Experimental aircraft crashes in Georgetown; coroner on site - WMBFNews.com, Myrtle Beach/Florence SC, Weather

NTSB releases report on fatal Georgetown plane crash

Authorities on scene near the plane crash. (Source: WMBF News Photographer Michael Walter) Authorities on scene near the plane crash. (Source: WMBF News Photographer Michael Walter)

GEORGETOWN COUNTY, SC (WCSC/WMBF) - The National Transportation Safety Board has released a preliminary report on the plane crash in Georgetown that claimed the life of a pilot.

At a press conference a few short hours after the plane crashed on Monday, July 29, Georgetown County Coroner Kenny Johnson confirmed that 79-year-old John Prince Harris was piloting the two-seat, decommissioned military aircraft when it crashed 0.8 miles from the Georgetown Airport.

At this point it appears he died from the plane crash but the exact cause of death cannot be determined until the autopsy is completed.

Coroner Johnson said Harris was flying solo from West Virginia to Georgetown to visit family already in the Georgetown County area, where his family maintains a residence.

During the press conference, it was revealed the aircraft did catch on fire, catching small patches of nearby brush on fire as well.

The National Transportation Safety Board has confirmed the small plane which crashed in the woods near the Georgetown airport Monday was a Folland Aircraft Gnat T-1.

A source close to the investigation exclusively released the tail number on the plane to Live 5 News.

According to the Federal Aviation Administration, the plane is an experimental fixed-wing single-engine aircraft.

The plane, manufactured in 1963, is registered to a company based in Wilmington, Delaware.  The company is called Foogair Inc., according to the FAA. We reached out to the company, but they would not comment.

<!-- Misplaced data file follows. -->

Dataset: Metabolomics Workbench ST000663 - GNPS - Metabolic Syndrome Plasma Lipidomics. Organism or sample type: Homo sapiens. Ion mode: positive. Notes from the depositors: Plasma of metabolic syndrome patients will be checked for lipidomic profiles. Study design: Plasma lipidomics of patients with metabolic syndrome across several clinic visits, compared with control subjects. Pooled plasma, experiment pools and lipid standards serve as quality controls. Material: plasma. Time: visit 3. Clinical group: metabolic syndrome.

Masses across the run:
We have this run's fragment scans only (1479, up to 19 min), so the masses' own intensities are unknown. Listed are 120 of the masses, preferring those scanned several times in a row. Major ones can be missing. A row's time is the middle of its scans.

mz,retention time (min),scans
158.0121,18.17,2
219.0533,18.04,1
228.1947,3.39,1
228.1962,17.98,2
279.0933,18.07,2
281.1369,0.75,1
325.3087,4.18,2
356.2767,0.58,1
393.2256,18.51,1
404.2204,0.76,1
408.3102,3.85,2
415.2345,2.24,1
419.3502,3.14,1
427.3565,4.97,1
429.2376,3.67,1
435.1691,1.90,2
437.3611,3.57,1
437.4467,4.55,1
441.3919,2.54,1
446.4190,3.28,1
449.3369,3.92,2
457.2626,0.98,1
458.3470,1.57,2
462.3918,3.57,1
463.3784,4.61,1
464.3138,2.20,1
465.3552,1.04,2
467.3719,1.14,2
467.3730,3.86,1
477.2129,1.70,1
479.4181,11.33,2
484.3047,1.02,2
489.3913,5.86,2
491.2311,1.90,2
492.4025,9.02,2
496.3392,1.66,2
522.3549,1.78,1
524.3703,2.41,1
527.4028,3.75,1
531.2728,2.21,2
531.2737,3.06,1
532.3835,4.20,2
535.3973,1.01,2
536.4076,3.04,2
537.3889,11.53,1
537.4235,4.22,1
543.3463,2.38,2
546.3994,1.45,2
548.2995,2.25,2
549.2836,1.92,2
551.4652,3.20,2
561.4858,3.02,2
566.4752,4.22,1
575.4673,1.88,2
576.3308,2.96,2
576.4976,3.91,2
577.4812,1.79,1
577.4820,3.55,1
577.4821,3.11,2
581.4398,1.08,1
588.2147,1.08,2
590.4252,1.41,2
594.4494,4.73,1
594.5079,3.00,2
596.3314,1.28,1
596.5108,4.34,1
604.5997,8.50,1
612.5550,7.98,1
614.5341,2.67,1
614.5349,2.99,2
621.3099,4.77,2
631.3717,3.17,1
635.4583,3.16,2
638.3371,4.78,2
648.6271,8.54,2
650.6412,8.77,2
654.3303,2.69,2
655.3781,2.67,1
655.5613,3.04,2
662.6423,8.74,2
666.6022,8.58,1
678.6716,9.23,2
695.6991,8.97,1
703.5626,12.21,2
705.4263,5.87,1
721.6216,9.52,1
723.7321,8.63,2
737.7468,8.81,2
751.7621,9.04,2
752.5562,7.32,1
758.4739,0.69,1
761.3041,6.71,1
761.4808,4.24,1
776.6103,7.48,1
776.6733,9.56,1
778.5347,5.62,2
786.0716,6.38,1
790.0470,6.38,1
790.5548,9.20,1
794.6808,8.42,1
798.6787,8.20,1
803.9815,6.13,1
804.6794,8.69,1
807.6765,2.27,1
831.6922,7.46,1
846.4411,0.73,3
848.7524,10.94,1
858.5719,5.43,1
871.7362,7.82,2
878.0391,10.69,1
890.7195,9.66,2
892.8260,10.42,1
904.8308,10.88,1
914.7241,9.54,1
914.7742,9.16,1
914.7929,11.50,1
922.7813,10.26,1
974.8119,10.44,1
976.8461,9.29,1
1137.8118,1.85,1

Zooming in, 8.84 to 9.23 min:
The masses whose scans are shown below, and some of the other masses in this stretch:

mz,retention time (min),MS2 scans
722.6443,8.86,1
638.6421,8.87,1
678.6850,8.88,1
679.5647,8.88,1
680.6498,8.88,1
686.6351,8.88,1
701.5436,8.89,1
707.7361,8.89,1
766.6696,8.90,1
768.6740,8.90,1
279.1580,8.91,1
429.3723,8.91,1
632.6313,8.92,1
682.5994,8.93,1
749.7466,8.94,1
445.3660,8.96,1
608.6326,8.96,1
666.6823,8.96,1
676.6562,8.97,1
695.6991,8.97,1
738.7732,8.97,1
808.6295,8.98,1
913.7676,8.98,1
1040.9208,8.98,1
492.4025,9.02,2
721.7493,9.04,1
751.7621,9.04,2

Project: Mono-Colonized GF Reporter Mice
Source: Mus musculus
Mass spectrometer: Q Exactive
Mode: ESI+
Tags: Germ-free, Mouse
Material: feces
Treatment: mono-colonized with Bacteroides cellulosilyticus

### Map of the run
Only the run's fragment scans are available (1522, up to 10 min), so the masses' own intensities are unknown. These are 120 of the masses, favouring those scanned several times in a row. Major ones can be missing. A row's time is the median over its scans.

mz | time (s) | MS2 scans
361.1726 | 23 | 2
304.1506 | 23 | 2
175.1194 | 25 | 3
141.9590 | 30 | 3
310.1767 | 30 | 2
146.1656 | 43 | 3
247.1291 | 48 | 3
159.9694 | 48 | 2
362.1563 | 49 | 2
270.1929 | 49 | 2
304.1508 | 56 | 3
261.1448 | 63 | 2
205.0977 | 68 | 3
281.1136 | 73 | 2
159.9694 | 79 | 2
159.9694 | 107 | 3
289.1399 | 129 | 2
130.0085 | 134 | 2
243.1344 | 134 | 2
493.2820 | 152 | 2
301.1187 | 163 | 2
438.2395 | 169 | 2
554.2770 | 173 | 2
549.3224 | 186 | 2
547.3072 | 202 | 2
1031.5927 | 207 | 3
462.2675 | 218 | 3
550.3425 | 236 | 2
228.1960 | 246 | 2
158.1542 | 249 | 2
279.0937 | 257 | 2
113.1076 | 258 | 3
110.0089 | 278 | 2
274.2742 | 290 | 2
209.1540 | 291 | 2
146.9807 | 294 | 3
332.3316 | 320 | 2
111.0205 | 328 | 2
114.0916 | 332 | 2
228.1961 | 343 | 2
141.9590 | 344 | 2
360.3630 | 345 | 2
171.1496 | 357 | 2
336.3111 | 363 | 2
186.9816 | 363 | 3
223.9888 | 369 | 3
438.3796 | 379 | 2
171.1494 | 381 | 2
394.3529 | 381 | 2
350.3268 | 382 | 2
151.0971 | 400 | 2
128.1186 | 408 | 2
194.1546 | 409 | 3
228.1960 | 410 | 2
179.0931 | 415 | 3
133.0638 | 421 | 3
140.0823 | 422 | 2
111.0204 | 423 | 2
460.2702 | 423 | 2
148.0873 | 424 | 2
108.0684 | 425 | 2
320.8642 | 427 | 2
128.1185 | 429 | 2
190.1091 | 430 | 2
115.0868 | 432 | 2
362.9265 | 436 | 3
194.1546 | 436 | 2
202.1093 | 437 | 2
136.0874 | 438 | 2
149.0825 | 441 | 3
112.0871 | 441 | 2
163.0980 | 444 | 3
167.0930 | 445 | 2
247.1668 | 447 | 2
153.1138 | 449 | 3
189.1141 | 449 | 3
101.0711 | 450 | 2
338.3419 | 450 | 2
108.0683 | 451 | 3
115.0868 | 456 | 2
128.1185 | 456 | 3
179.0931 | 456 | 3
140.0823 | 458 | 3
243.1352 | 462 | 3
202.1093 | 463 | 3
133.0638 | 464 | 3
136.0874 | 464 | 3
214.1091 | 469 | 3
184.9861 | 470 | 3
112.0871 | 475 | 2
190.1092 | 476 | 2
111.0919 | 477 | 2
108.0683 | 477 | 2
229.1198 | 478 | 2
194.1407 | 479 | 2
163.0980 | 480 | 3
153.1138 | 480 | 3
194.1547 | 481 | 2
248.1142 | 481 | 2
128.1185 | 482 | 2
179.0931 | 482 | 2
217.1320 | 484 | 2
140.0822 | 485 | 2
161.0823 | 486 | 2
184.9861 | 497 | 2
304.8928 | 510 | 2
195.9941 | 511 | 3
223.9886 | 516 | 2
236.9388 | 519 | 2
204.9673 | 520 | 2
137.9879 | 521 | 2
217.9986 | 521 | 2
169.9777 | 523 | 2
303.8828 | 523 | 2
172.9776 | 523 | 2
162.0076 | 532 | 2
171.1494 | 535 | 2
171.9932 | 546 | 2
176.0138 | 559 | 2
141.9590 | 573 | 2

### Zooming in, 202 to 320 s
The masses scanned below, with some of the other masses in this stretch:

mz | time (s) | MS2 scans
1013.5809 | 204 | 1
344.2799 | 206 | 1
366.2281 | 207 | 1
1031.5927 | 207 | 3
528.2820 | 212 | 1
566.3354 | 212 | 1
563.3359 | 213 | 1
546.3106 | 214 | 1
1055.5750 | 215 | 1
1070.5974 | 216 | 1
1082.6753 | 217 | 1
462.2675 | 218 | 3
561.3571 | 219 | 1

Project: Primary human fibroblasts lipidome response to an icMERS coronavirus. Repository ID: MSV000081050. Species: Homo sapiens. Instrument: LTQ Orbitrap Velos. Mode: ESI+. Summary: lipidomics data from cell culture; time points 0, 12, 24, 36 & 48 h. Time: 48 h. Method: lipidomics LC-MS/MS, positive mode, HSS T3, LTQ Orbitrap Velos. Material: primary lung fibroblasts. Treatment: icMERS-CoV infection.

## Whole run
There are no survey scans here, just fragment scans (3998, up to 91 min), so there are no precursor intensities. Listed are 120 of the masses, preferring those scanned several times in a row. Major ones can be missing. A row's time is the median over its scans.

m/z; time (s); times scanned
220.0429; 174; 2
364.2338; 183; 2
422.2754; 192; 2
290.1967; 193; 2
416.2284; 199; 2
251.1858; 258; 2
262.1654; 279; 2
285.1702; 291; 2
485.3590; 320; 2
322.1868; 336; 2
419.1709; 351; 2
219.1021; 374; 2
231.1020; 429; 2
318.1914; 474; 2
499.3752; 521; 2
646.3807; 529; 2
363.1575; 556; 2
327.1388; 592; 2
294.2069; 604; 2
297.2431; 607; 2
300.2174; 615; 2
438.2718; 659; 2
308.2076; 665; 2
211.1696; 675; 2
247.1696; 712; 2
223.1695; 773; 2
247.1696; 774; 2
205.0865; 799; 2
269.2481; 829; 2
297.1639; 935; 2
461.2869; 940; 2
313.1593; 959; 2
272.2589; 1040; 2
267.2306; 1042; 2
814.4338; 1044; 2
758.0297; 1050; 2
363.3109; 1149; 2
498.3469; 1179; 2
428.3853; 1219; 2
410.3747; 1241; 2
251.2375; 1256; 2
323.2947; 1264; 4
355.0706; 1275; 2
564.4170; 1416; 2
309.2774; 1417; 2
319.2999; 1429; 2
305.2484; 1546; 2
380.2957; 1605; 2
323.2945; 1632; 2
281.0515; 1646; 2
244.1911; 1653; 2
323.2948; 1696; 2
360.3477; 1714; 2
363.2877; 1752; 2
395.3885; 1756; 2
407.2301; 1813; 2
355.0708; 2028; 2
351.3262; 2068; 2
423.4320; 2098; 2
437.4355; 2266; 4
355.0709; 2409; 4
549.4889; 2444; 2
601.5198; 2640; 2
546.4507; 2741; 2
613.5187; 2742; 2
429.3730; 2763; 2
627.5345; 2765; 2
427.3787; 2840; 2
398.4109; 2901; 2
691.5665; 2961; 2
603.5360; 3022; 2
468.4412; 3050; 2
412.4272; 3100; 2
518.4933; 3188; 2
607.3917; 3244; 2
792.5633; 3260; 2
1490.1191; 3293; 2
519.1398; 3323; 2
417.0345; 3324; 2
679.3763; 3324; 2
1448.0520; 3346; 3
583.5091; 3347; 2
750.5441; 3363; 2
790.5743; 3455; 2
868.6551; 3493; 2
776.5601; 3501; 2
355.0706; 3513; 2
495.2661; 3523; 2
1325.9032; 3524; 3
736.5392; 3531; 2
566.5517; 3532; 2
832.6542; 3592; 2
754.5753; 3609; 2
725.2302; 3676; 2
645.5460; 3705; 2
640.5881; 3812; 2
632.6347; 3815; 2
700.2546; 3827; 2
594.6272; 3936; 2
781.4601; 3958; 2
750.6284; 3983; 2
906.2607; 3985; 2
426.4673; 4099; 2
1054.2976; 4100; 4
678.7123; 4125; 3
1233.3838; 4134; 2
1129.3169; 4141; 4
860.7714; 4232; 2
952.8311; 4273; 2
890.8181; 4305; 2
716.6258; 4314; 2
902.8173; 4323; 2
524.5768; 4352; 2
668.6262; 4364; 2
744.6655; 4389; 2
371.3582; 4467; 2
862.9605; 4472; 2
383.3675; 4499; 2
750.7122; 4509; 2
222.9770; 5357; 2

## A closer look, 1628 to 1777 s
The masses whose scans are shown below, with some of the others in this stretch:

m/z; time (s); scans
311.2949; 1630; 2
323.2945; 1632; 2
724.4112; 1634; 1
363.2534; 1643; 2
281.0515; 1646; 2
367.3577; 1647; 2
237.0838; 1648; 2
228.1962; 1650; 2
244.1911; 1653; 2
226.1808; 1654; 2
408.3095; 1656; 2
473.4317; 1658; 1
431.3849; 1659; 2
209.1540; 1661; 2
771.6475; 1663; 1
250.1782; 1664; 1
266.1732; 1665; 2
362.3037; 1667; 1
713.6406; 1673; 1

According to FlightAware, a global aviation software and data services company, the flight originated from Charleston, West Virginia.

Georgetown Emergency Management Director Sam Hodge confirmed crews located the wreckage, and they found the wreckage burning.

Hodge says around 1:30 p.m. it was reported the aircraft went down in a wooded area just south of the Georgetown airport runway. Georgetown County Public Works helped to cut a clearing to get vehicles and personnel to the wreckage.

On Tuesday, July 30, an investigator for the NTSB was on the scene examining the wreckage. He said a full report would not be available for another six months to a year..

"The gentleman came in here to land, he did a fly by," said investigator Eric Alleyne. "As he did the aircraft started to roll, pitched down, and landed in a heavily wooded area over here."

Ray Moore lives in the home 100 to 200 feet from where the plane landed.

Moore described what he heard during the moment's leading up to the crash.

"It sounded like something just moving real fast because you could hear it inside the house and all the sudden you just hear an explosion. BOOM," Moore said.

Moore said this is the first plane crash that has landed this close to his home that sits less than one mile from the Georgetown Airport in all of the 51 years he has lived at the residence.